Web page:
It is no longer unimaginable that a pandemic would impact every corner of the global economy, as it has happened with coronavirus. The restaurant industry is no exception.
The economic and social costs of a pandemic are based on the effects of past pandemics. However, this time, past pandemics do not really apply or help guide us, as this is the first modern-day pandemic and our economy is globalized.
Like every industry, the restaurant industry is deeply hit and saw a sudden collapse. Restaurants are an industry where Americans spend more than half their annual food budget, and they are out of action right now. Since circumstances are changing by the day, no one can know where the COVID-19 pandemic is going and it is very difficult to project the duration of the pandemic. As a result, the entire restaurant industry and supply chain is reeling.
Suppliers may be prepared for a hit on a certain market and may have had plans for that kind of situation, but no one predicted a nationwide or worldwide shutdown.
In early March, Americans chose groceries over restaurants, as seen in the chart below:
Revenue data from customer management software company Womply, which tracks revenue from 48,000 restaurants, shows restaurant revenue significantly lower than last year’s numbers. As early as March 15th, the day that Mayor Bill De Blasio and Governor Andrew Cuomo announced a capacity reduction for New York City restaurants, revenue was already down 25 percent.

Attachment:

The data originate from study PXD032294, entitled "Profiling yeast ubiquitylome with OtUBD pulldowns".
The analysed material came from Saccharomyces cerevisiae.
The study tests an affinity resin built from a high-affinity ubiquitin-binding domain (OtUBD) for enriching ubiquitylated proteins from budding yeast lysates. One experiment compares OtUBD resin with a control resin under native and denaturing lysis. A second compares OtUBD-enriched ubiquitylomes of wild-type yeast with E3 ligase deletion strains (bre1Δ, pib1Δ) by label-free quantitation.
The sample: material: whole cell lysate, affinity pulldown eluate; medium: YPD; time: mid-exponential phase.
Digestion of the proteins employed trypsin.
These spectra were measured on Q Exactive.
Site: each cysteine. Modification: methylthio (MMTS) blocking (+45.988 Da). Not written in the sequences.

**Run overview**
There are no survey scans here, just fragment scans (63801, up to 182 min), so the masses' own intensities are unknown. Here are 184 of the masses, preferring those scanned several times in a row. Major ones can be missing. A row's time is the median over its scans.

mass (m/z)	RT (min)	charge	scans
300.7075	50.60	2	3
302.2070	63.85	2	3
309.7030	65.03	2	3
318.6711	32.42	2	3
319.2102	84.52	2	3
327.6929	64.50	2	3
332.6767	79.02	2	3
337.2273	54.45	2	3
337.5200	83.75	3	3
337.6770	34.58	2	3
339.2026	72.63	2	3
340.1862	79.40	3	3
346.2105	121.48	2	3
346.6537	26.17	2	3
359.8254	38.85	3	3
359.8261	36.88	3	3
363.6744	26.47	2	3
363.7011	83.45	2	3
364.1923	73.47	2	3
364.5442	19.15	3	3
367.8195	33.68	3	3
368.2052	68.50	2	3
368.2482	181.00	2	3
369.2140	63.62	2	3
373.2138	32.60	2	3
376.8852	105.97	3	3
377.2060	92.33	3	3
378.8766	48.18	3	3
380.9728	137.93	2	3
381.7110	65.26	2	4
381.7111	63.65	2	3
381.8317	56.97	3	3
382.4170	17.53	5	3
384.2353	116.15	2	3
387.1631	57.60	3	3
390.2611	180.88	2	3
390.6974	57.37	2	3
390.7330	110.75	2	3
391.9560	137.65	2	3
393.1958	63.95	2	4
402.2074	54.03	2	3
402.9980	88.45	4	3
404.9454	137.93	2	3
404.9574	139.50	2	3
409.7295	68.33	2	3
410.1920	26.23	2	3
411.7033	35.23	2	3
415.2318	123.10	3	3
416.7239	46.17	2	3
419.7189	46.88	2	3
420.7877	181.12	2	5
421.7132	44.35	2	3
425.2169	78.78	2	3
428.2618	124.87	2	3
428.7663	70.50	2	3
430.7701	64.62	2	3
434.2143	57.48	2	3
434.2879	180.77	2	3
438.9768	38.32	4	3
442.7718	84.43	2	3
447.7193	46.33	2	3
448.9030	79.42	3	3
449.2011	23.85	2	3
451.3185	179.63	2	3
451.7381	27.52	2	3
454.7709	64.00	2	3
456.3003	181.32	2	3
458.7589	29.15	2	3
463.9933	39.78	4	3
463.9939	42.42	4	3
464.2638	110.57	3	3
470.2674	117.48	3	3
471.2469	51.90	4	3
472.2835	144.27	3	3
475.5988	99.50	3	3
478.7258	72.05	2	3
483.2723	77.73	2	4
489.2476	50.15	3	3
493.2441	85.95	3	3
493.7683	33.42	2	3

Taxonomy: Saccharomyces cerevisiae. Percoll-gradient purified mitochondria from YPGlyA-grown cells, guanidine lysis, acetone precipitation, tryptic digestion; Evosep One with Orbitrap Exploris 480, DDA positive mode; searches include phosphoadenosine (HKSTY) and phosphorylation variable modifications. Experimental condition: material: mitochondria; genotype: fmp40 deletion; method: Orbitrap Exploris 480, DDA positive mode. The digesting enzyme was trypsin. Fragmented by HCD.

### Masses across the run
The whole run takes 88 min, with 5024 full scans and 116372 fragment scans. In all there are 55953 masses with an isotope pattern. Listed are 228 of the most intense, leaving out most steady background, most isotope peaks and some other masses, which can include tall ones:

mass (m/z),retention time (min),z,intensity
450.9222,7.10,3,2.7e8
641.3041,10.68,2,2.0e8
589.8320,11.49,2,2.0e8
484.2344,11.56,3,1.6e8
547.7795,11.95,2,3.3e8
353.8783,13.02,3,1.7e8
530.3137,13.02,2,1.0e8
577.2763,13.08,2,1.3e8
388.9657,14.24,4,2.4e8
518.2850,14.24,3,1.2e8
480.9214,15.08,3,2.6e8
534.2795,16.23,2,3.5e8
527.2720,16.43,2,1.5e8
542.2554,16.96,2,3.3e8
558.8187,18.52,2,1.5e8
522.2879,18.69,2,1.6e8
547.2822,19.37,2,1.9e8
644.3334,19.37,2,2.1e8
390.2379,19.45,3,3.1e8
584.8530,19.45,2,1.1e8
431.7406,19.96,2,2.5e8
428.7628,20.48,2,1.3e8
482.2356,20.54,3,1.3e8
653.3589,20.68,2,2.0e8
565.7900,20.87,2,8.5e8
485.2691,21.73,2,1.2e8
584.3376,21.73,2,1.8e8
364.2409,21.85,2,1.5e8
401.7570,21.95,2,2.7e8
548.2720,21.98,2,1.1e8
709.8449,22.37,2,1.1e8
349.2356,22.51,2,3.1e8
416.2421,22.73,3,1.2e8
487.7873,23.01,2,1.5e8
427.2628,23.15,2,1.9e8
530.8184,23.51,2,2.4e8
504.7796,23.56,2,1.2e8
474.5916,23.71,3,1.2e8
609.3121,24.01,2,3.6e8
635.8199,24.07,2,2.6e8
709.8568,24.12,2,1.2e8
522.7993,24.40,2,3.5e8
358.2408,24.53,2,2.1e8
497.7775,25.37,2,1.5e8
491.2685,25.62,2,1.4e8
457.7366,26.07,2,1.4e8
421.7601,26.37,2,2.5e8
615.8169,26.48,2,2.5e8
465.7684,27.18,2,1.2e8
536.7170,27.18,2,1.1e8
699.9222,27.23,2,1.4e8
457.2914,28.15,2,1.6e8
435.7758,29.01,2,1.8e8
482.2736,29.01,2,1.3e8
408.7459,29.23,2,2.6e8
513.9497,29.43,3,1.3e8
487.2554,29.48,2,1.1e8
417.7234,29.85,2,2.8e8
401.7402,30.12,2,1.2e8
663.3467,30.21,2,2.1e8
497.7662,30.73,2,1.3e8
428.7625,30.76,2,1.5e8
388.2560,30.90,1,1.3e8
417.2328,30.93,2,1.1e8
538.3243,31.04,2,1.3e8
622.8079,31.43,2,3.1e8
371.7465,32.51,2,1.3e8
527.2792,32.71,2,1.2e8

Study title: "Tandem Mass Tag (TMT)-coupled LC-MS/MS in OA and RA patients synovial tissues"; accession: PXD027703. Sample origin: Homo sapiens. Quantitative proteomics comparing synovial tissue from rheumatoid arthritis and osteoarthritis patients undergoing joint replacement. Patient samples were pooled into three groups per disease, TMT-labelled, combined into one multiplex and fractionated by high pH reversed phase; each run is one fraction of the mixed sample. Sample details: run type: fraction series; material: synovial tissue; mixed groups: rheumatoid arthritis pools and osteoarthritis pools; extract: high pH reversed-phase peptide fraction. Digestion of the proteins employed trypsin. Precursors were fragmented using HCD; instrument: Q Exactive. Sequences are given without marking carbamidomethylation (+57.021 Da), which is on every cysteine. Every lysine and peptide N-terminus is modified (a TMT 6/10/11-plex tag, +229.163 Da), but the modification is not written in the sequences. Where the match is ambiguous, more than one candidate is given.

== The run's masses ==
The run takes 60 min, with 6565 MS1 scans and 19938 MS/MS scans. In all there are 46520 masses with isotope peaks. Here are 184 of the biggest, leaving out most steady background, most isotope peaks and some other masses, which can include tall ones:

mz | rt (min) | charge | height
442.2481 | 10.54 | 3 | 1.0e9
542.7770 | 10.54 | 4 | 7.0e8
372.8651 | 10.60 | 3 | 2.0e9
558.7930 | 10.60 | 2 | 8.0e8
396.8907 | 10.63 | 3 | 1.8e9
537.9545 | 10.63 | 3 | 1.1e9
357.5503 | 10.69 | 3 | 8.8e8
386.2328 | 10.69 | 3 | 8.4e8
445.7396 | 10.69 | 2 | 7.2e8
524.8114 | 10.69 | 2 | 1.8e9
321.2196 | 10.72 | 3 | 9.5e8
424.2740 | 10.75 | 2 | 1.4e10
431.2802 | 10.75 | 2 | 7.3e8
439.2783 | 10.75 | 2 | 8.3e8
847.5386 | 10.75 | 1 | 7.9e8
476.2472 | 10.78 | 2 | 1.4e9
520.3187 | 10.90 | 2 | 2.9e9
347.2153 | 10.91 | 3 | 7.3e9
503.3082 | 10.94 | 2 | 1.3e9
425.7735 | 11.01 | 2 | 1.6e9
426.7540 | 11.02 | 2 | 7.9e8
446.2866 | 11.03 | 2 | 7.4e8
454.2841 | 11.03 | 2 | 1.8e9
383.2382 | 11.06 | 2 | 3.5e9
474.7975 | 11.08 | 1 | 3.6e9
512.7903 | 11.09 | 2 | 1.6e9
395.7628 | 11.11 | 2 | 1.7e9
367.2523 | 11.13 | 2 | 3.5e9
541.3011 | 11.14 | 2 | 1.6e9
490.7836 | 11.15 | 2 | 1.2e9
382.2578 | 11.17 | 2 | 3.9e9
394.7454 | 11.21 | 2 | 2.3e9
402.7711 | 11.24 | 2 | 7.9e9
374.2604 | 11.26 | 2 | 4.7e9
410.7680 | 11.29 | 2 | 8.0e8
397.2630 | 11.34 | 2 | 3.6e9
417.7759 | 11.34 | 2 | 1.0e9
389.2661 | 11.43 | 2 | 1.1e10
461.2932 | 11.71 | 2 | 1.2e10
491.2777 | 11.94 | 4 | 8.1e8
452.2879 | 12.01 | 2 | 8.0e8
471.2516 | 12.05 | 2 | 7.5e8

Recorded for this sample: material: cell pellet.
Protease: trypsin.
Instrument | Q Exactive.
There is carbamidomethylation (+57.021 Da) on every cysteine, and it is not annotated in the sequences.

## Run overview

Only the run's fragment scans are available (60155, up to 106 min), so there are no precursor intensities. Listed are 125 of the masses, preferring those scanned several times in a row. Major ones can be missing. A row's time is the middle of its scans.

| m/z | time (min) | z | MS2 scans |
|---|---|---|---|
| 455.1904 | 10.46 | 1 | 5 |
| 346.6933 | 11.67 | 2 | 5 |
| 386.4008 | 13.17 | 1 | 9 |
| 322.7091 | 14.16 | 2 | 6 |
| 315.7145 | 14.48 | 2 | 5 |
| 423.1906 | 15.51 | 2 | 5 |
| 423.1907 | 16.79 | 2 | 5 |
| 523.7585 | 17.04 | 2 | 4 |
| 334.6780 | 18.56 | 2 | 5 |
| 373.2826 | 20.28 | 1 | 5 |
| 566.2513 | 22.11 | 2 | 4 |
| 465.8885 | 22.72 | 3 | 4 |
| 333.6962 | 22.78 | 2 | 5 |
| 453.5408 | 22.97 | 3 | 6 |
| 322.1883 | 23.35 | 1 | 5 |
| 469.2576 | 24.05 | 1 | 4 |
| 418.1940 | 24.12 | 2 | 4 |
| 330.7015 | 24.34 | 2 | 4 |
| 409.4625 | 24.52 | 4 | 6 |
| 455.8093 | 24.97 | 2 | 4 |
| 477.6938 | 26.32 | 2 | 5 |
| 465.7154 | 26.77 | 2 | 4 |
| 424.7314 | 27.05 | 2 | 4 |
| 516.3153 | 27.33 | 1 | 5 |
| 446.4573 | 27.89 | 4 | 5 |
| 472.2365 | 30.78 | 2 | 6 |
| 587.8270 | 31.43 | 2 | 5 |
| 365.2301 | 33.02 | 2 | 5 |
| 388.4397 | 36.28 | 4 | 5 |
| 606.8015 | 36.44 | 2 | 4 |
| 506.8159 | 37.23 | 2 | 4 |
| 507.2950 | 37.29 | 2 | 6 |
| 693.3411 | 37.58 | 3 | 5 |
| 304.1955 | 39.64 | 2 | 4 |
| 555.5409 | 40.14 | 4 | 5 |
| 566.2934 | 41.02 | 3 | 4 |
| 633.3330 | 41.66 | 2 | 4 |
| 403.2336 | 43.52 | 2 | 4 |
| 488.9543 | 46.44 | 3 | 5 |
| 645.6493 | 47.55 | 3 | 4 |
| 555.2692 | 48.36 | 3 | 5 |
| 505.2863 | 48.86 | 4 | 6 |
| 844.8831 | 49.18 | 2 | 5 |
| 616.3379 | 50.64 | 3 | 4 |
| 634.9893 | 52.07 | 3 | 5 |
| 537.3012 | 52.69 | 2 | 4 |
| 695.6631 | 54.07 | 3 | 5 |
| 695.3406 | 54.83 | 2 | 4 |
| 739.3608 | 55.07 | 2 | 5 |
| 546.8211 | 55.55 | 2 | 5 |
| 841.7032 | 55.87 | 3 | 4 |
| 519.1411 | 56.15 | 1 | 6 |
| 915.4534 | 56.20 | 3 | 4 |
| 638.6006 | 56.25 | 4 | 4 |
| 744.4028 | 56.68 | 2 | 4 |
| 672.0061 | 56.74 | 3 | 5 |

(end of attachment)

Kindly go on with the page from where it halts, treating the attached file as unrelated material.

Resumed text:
To better picture the epic shock of the shutdown, below are some of the updates shared regarding the restaurant industry:
1. On March 25, Yum Brands which owns Pizza Hut, KFC, and Taco Bell, among others, announced that 7,000 restaurants around the globe would be temporarily closing, including 1,000 Pizza Hut Express stores in the U.S.
2. The major fast-food restaurants nationwide closed their dining rooms and shifted to carryout, delivery, and drive-thru. These include McDonald’s, Wendy’s, Arby’s, Chick-fil-A, Chipotle, Panera Bread, Shake Shack, Starbucks, and Subway.
3. D’Artagnan Foods, a luxury meat supplier, says 70% of its business was restaurants.
4. Lucas Papierniak, the seafood supplier said, “business just died”, and he estimates it would take three months to restart his supply chain.
5. Soom Foods (tahini purveyor and a former Forbes 30 under 30) counts restaurants as 55% of its sales.
6. Farmers dumped milk and broke eggs as a result of coronavirus-related restaurant closings disrupting demand for their products.
7. The National Restaurant Association estimated that the industry has already lost more than $25 billion in sales.